Humiliated in Beantown
There’s ugly losses and embarrassing games … and then there’s what the Red Sox did to the Yankees in the series-opening 14-1 rout at Fenway Park. Last year the Yankees’ worst loss was by seven runs; they were the only team that didn’t suffer a loss of eight-or-more runs. After Monday night’s debacle, they joined the Phillies and Marlins as the only teams this season to lose a game by at least 13 runs.
If you believe in the power of deja vu and strange coincidences, the last time the Yankees lost by the exact score of 14-1 was August 22, 2009. The opponent? Red Sox. The place? Fenway Park. And that 2009 season turned out okay ….
While some blame must be placed on the dead-bat offense and lack of clutch hitting, the implosion by the pitching staff — from top to bottom — was the most humiliating part of the game.
Three Yankee pitchers allowed at least four runs, just the second time in the last 25 seasons of this rivalry that had happened (the other game was July 15, 2005 in a 17-1 loss at Fenway). While Luis Severino looked bad and put the Yankees in an early hole, the meltdown by Tommy Kahnle and Chasen Shreve in a disastrous sixth inning essentially torched the game.
The nine runs coughed up by the two pitchers in that frame was the Yankees most allowed in an inning against the Red Sox in nearly two decades (May 31, 1998). Six of those runs were unearned, their most given up in any game at Fenway Park since April 10, 1985 — the Yankee debut of anti-legend Ed Whitson.
Kahnle was charged with five runs in two-thirds of an inning pitched, the first Yankee reliever since Ron Davis in 1981 to give up five-plus runs while getting fewer than two outs in a game at Fenway Park. Shreve gave up only one hit but it was a painful one — a grand slam to Mookie Betts that made it 14-1. Betts had a historic night at the plate, going 4-for-4 with five runs scored and four RBI. The only other player to score at least five runs and drive in at least four runs in a game against the Yankees was Ken Griffey Jr. on May 24, 1996.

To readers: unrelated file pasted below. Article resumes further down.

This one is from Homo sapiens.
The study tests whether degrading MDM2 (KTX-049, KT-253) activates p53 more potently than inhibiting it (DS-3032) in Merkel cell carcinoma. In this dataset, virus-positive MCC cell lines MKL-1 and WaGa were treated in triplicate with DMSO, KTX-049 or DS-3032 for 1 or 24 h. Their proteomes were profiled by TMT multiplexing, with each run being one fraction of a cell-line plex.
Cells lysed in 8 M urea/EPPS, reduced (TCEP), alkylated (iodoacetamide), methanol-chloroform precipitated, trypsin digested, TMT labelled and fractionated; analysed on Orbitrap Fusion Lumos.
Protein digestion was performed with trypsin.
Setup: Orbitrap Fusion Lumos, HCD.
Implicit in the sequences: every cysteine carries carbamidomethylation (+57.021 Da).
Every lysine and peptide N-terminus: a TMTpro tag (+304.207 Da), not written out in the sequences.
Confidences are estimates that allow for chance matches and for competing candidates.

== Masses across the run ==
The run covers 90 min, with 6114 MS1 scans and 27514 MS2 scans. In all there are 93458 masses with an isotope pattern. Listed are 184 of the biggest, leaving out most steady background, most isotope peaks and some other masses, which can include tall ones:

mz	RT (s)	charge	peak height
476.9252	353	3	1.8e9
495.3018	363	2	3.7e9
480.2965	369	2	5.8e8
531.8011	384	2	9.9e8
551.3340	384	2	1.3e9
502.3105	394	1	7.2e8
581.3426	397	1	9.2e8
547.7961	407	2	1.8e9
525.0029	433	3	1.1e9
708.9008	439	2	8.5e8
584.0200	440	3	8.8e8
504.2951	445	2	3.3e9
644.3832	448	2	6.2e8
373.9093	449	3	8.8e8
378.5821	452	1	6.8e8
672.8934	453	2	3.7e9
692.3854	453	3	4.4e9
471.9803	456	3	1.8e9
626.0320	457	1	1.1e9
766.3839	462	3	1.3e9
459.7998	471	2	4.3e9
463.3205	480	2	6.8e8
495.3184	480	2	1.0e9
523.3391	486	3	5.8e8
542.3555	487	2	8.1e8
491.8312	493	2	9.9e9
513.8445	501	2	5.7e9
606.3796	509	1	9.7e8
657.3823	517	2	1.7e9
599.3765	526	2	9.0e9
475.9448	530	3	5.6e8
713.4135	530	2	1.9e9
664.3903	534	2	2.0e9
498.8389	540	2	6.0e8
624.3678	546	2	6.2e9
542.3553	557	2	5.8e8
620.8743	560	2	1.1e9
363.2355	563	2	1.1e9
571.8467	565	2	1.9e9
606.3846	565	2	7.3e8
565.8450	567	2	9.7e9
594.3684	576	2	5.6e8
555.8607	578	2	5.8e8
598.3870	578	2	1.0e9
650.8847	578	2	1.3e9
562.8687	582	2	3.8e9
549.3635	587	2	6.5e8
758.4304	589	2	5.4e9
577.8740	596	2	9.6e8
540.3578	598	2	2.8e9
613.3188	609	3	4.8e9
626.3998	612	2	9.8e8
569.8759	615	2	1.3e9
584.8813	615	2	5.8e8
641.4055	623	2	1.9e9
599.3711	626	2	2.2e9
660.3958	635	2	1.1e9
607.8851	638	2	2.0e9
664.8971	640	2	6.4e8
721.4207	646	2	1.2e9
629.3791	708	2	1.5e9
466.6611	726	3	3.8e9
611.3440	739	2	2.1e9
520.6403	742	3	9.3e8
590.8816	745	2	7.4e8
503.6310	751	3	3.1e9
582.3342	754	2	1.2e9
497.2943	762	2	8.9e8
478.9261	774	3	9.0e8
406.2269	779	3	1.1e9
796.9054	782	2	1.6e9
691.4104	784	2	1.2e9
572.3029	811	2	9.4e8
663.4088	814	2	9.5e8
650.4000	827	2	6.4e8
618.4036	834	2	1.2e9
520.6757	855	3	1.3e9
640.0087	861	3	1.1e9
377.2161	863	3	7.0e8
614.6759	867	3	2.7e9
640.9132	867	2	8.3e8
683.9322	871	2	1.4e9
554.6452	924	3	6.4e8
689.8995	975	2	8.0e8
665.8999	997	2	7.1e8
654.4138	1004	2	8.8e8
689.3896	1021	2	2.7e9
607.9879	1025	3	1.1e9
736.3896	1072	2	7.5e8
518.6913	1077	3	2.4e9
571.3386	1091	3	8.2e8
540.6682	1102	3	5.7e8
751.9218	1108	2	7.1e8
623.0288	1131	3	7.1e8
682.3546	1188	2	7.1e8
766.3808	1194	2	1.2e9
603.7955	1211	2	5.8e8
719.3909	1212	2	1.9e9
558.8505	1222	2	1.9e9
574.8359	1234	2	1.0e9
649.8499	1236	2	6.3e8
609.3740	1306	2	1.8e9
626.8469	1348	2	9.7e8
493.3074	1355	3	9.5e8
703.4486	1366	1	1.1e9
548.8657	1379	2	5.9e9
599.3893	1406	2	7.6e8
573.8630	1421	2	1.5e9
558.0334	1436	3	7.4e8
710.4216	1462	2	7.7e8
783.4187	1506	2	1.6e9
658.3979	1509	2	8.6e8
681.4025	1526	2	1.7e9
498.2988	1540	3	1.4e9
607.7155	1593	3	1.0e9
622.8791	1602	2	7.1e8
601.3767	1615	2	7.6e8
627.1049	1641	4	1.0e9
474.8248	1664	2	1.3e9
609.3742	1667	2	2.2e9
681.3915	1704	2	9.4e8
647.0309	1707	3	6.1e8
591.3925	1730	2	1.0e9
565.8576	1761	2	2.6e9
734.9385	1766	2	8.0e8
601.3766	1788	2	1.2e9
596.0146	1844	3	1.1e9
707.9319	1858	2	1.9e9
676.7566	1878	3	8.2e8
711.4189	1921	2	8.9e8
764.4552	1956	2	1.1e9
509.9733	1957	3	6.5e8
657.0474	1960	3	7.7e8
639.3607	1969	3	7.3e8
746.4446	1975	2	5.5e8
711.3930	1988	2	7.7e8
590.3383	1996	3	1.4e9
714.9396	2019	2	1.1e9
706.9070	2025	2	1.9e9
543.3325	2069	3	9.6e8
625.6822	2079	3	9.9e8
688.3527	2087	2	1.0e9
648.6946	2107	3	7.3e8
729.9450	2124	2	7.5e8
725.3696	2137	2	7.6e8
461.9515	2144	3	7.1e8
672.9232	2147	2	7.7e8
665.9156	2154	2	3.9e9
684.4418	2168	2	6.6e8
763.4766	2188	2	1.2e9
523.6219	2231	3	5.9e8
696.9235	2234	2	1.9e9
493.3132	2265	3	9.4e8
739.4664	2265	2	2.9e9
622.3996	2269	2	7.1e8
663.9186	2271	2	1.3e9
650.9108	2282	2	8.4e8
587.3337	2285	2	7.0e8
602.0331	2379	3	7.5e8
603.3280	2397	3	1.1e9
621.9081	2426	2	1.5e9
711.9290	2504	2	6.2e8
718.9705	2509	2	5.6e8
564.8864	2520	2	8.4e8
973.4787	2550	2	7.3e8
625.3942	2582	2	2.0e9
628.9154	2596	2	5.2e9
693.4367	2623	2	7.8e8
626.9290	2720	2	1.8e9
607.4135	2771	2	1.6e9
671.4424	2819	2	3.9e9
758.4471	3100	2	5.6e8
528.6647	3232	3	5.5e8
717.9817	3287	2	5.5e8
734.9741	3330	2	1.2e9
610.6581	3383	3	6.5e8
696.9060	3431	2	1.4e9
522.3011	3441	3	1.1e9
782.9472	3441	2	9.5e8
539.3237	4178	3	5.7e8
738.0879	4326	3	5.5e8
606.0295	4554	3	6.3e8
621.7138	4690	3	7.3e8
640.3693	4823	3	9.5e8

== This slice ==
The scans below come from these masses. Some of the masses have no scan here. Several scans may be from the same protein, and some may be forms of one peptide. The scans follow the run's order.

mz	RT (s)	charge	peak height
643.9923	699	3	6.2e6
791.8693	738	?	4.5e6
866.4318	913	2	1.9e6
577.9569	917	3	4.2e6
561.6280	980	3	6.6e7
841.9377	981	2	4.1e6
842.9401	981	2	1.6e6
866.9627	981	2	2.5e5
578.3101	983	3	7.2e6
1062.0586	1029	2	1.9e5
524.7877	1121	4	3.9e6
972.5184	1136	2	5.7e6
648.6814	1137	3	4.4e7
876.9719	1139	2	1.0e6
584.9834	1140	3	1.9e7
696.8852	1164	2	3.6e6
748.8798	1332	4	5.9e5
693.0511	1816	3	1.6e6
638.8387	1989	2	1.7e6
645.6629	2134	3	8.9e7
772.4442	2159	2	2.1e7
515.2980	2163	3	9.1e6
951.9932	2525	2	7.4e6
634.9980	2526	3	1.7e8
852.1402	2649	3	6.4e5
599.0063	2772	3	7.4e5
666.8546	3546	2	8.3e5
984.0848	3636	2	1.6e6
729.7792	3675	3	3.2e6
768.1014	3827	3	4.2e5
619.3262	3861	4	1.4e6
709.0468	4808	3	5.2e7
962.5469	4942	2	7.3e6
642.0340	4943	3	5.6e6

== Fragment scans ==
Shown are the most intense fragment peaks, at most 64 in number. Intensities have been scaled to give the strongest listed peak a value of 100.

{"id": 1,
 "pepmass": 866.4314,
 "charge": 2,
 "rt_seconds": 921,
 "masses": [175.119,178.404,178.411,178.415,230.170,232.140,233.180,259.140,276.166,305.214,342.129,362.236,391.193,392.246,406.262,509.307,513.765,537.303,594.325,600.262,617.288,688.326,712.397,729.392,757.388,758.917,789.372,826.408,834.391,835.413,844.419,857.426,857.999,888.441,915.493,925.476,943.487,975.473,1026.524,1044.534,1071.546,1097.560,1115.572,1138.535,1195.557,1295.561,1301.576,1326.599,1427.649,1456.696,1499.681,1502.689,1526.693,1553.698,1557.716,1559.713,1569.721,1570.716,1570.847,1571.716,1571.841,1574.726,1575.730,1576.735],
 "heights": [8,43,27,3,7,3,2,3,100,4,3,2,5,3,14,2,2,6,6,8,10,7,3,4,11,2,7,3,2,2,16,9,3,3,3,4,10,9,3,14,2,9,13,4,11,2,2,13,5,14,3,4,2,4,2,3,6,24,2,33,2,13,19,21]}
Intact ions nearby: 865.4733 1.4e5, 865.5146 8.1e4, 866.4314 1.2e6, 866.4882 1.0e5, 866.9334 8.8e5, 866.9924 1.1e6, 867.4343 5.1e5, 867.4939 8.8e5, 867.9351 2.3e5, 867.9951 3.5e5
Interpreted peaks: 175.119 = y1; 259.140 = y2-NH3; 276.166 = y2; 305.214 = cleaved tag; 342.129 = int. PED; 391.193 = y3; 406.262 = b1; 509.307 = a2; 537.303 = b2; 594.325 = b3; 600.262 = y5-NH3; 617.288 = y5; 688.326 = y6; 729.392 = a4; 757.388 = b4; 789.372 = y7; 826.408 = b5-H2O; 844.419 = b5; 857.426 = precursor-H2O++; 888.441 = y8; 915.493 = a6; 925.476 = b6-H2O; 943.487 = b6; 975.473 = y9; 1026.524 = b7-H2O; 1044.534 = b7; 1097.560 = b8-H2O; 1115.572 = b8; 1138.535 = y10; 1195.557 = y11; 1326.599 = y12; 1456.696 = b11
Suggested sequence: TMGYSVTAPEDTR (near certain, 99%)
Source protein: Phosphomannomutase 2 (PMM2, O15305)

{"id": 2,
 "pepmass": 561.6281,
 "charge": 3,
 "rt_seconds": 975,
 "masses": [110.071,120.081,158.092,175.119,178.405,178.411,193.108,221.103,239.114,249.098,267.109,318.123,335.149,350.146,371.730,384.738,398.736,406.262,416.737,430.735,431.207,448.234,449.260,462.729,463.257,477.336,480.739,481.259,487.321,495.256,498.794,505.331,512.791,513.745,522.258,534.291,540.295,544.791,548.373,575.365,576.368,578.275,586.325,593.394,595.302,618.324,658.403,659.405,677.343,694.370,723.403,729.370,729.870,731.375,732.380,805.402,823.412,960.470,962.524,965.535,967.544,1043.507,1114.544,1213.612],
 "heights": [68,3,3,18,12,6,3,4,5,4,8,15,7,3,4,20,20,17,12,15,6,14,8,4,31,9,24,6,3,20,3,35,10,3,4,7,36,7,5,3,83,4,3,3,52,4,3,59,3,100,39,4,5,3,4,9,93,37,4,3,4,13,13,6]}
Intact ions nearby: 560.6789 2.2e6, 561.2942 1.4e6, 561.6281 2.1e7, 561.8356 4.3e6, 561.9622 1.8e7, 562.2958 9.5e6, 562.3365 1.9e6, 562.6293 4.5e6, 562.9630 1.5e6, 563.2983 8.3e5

One of the few blemishes on Aaron Judge’s historic rookie season was his .083/.233/.167 slash-line in nine games at Fenway Park. It was the worst batting average by any Yankee in a single season with at least 35 at-bats at the stadium.
He quickly slayed that dragon, going 3-for-4 with a mammoth 444-foot, 116.3 mph home run off Chris Sale in the fifth inning. Since Statcast began tracking data in 2015, it was the hardest-hit homer allowed by Sale and the second-longest homer allowed by Sale, behind a 451-foot blast from Tyler Flowers on July 8, 2016.
The Yankees rebounded from Tuesday’s debacle with a 10-7 win, prevailing in an old-fashioned slugfest highlighted by dingers, haymakers and plenty of boiling-hot emotions. One day after scoring a single run on 10 hits, the Yankees pounded out 12 hits and plated 10 runs. It helps when you are 5-for-13 with RISP and 8-for-20 with runners on base, instead of 0-for-5 and 1-for-20 in those situations (as they did in the series opener).
Gary Sanchez busted out of his early-season slump with a monster game, going 3-for-5 with two homers, a double, three runs scored and three RBI. Entering Wednesday, there were 228 players with at least 30 plate appearances; Sanchez ranked 228th in batting average (.056), on-base percentage (.081), OPS (.248), wOBA (.112) and wRC+ (-41). Yeah, he was literally the worst hitter in baseball.